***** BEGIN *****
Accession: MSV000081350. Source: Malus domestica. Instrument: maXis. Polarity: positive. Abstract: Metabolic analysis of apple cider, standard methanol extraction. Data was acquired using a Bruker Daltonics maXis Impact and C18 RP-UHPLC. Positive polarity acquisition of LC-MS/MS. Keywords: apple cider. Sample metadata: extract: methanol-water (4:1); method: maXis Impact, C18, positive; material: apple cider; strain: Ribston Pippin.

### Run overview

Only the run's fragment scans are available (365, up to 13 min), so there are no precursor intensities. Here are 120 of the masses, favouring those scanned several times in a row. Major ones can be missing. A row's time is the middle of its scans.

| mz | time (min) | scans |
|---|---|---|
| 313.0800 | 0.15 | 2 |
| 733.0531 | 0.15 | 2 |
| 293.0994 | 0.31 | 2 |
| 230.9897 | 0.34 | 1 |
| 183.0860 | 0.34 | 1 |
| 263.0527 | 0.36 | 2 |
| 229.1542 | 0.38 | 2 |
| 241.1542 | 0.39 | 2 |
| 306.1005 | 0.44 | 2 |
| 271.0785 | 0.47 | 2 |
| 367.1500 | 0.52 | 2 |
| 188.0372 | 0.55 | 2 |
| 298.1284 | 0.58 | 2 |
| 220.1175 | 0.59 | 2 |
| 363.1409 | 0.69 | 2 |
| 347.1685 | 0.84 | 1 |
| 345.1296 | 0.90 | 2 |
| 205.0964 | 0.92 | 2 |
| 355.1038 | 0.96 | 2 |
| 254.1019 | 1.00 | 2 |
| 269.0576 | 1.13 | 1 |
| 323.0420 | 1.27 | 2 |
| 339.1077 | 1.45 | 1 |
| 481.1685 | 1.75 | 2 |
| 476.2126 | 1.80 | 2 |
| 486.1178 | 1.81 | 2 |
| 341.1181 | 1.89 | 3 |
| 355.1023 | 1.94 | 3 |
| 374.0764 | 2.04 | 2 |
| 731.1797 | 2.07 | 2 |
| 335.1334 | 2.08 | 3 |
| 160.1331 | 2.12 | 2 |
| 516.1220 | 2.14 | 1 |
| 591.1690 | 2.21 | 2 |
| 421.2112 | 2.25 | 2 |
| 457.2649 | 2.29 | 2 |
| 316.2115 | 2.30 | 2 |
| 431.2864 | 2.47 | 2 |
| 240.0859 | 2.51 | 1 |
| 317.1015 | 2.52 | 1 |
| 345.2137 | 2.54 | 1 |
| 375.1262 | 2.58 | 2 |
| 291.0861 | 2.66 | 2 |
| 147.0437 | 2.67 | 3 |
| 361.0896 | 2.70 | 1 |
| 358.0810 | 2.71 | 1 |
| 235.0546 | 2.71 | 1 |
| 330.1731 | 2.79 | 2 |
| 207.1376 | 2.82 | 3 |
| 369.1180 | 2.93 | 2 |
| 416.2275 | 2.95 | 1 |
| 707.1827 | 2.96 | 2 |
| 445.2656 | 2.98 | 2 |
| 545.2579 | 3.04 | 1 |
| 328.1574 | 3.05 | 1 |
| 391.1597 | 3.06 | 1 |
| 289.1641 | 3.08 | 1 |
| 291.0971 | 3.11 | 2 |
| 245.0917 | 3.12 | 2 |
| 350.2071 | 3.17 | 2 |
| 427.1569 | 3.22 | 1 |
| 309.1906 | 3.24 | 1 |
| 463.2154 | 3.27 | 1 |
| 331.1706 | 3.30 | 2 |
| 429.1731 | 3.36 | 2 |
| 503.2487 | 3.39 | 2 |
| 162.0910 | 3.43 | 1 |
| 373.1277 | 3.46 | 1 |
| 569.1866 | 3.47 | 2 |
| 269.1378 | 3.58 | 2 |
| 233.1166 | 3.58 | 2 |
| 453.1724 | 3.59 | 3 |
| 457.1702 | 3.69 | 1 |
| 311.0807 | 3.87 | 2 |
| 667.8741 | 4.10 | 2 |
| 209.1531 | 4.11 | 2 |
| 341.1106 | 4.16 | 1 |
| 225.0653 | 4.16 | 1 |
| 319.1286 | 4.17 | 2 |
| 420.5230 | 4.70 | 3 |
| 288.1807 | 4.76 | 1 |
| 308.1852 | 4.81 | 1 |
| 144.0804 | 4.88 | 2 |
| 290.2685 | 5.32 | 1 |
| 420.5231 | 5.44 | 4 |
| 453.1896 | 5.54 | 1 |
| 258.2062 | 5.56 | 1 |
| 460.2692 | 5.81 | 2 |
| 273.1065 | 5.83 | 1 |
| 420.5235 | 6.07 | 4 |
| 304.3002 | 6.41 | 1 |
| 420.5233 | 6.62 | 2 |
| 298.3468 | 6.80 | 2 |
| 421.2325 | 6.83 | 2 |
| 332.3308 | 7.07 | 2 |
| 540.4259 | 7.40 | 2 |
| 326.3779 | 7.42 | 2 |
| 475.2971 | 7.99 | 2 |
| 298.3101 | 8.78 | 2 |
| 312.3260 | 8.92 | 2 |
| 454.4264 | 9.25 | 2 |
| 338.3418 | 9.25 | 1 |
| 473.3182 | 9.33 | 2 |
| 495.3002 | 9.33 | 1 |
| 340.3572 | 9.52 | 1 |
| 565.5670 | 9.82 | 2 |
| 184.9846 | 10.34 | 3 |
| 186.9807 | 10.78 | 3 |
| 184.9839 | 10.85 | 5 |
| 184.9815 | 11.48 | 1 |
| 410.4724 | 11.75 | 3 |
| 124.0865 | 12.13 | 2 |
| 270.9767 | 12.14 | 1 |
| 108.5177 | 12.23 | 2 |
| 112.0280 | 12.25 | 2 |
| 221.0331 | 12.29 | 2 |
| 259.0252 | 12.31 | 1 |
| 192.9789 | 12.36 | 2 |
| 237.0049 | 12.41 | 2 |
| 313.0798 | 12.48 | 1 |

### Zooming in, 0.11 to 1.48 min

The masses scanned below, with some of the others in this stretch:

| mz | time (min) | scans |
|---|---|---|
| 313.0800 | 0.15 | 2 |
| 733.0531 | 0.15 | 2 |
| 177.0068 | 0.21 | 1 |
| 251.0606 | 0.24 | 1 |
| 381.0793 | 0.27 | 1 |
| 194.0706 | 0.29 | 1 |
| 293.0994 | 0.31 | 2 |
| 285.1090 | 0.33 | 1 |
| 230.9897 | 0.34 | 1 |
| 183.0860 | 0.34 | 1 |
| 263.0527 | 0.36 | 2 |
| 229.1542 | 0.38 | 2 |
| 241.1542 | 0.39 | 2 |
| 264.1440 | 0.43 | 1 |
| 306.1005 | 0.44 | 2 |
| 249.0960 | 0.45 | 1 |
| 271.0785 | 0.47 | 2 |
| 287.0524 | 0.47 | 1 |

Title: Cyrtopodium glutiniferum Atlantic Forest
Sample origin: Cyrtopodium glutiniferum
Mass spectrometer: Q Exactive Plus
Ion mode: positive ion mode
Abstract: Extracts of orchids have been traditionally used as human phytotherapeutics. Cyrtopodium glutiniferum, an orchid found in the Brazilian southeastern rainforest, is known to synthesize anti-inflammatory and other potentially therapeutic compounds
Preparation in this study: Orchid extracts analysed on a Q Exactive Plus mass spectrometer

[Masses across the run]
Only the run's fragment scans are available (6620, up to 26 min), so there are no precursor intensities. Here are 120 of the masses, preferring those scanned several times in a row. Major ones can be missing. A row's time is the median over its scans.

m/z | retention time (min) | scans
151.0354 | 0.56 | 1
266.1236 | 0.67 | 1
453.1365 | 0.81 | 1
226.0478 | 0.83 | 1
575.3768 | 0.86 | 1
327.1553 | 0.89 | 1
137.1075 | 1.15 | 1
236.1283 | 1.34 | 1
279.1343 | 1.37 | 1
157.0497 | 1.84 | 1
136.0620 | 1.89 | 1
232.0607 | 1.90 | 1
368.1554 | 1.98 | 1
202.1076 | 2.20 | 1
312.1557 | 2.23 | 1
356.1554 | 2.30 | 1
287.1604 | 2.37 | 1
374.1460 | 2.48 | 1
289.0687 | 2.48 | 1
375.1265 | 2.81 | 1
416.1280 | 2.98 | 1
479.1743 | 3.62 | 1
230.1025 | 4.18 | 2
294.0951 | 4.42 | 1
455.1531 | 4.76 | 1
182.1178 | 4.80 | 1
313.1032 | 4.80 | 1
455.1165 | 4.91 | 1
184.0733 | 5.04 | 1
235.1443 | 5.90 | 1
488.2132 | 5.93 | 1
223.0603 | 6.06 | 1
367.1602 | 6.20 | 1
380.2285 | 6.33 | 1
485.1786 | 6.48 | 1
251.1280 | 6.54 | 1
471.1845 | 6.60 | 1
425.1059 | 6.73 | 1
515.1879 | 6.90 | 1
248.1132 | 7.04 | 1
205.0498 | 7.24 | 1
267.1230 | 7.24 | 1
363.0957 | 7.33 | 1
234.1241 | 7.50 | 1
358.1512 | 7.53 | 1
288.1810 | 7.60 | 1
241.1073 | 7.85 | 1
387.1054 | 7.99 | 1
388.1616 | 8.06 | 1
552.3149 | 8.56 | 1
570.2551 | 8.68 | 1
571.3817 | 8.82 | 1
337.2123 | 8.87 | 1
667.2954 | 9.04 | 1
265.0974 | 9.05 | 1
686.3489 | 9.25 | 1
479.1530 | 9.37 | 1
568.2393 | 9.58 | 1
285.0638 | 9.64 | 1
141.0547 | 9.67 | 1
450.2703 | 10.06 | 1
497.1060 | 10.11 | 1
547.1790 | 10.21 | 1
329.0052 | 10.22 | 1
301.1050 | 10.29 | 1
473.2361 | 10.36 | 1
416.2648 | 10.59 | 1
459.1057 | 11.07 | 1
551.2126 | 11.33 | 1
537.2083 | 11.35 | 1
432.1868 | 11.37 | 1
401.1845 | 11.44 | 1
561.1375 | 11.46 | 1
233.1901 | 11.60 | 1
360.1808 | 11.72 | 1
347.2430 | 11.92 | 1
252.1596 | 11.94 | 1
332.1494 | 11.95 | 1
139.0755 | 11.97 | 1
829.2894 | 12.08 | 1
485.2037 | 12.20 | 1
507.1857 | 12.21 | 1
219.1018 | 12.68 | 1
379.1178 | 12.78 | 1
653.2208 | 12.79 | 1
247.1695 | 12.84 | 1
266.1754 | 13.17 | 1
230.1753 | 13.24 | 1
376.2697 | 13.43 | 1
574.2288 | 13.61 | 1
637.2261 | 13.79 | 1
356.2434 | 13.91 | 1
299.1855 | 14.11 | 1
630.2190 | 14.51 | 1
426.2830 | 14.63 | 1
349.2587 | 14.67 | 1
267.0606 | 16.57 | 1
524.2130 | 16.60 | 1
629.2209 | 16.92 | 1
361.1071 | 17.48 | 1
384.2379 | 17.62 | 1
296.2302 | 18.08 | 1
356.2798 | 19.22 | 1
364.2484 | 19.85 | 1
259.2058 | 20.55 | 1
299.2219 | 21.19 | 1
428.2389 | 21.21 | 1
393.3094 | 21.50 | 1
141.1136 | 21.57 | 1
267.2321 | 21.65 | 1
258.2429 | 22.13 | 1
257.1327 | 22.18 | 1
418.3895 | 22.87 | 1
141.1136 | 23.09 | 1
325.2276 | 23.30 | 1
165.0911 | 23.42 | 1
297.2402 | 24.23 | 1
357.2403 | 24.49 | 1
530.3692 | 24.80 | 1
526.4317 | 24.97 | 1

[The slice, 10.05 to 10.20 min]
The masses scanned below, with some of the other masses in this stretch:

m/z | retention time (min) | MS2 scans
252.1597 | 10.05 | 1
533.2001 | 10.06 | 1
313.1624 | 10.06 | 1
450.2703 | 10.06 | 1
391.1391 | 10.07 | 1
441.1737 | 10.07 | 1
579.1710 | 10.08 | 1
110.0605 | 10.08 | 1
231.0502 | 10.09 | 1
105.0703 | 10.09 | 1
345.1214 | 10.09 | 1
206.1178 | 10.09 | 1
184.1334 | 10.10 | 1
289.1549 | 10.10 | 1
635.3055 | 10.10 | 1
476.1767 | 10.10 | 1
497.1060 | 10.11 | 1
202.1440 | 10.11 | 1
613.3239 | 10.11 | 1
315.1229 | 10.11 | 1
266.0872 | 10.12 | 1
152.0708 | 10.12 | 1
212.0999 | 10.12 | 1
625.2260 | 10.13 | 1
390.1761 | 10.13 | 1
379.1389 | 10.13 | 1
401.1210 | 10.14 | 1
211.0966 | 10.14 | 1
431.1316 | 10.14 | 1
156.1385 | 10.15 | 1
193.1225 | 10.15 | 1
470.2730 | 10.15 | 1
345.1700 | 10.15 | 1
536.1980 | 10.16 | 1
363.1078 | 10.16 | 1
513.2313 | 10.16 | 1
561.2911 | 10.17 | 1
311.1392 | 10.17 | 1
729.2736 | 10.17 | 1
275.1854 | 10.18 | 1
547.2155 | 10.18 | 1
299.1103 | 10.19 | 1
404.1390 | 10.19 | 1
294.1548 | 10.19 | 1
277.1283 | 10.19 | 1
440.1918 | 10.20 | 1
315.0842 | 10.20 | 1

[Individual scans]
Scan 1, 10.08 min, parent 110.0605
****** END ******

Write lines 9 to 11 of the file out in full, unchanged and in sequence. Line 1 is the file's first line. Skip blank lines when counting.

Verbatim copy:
| 230.9897 | 0.34 | 1 |
| 183.0860 | 0.34 | 1 |
| 263.0527 | 0.36 | 2 |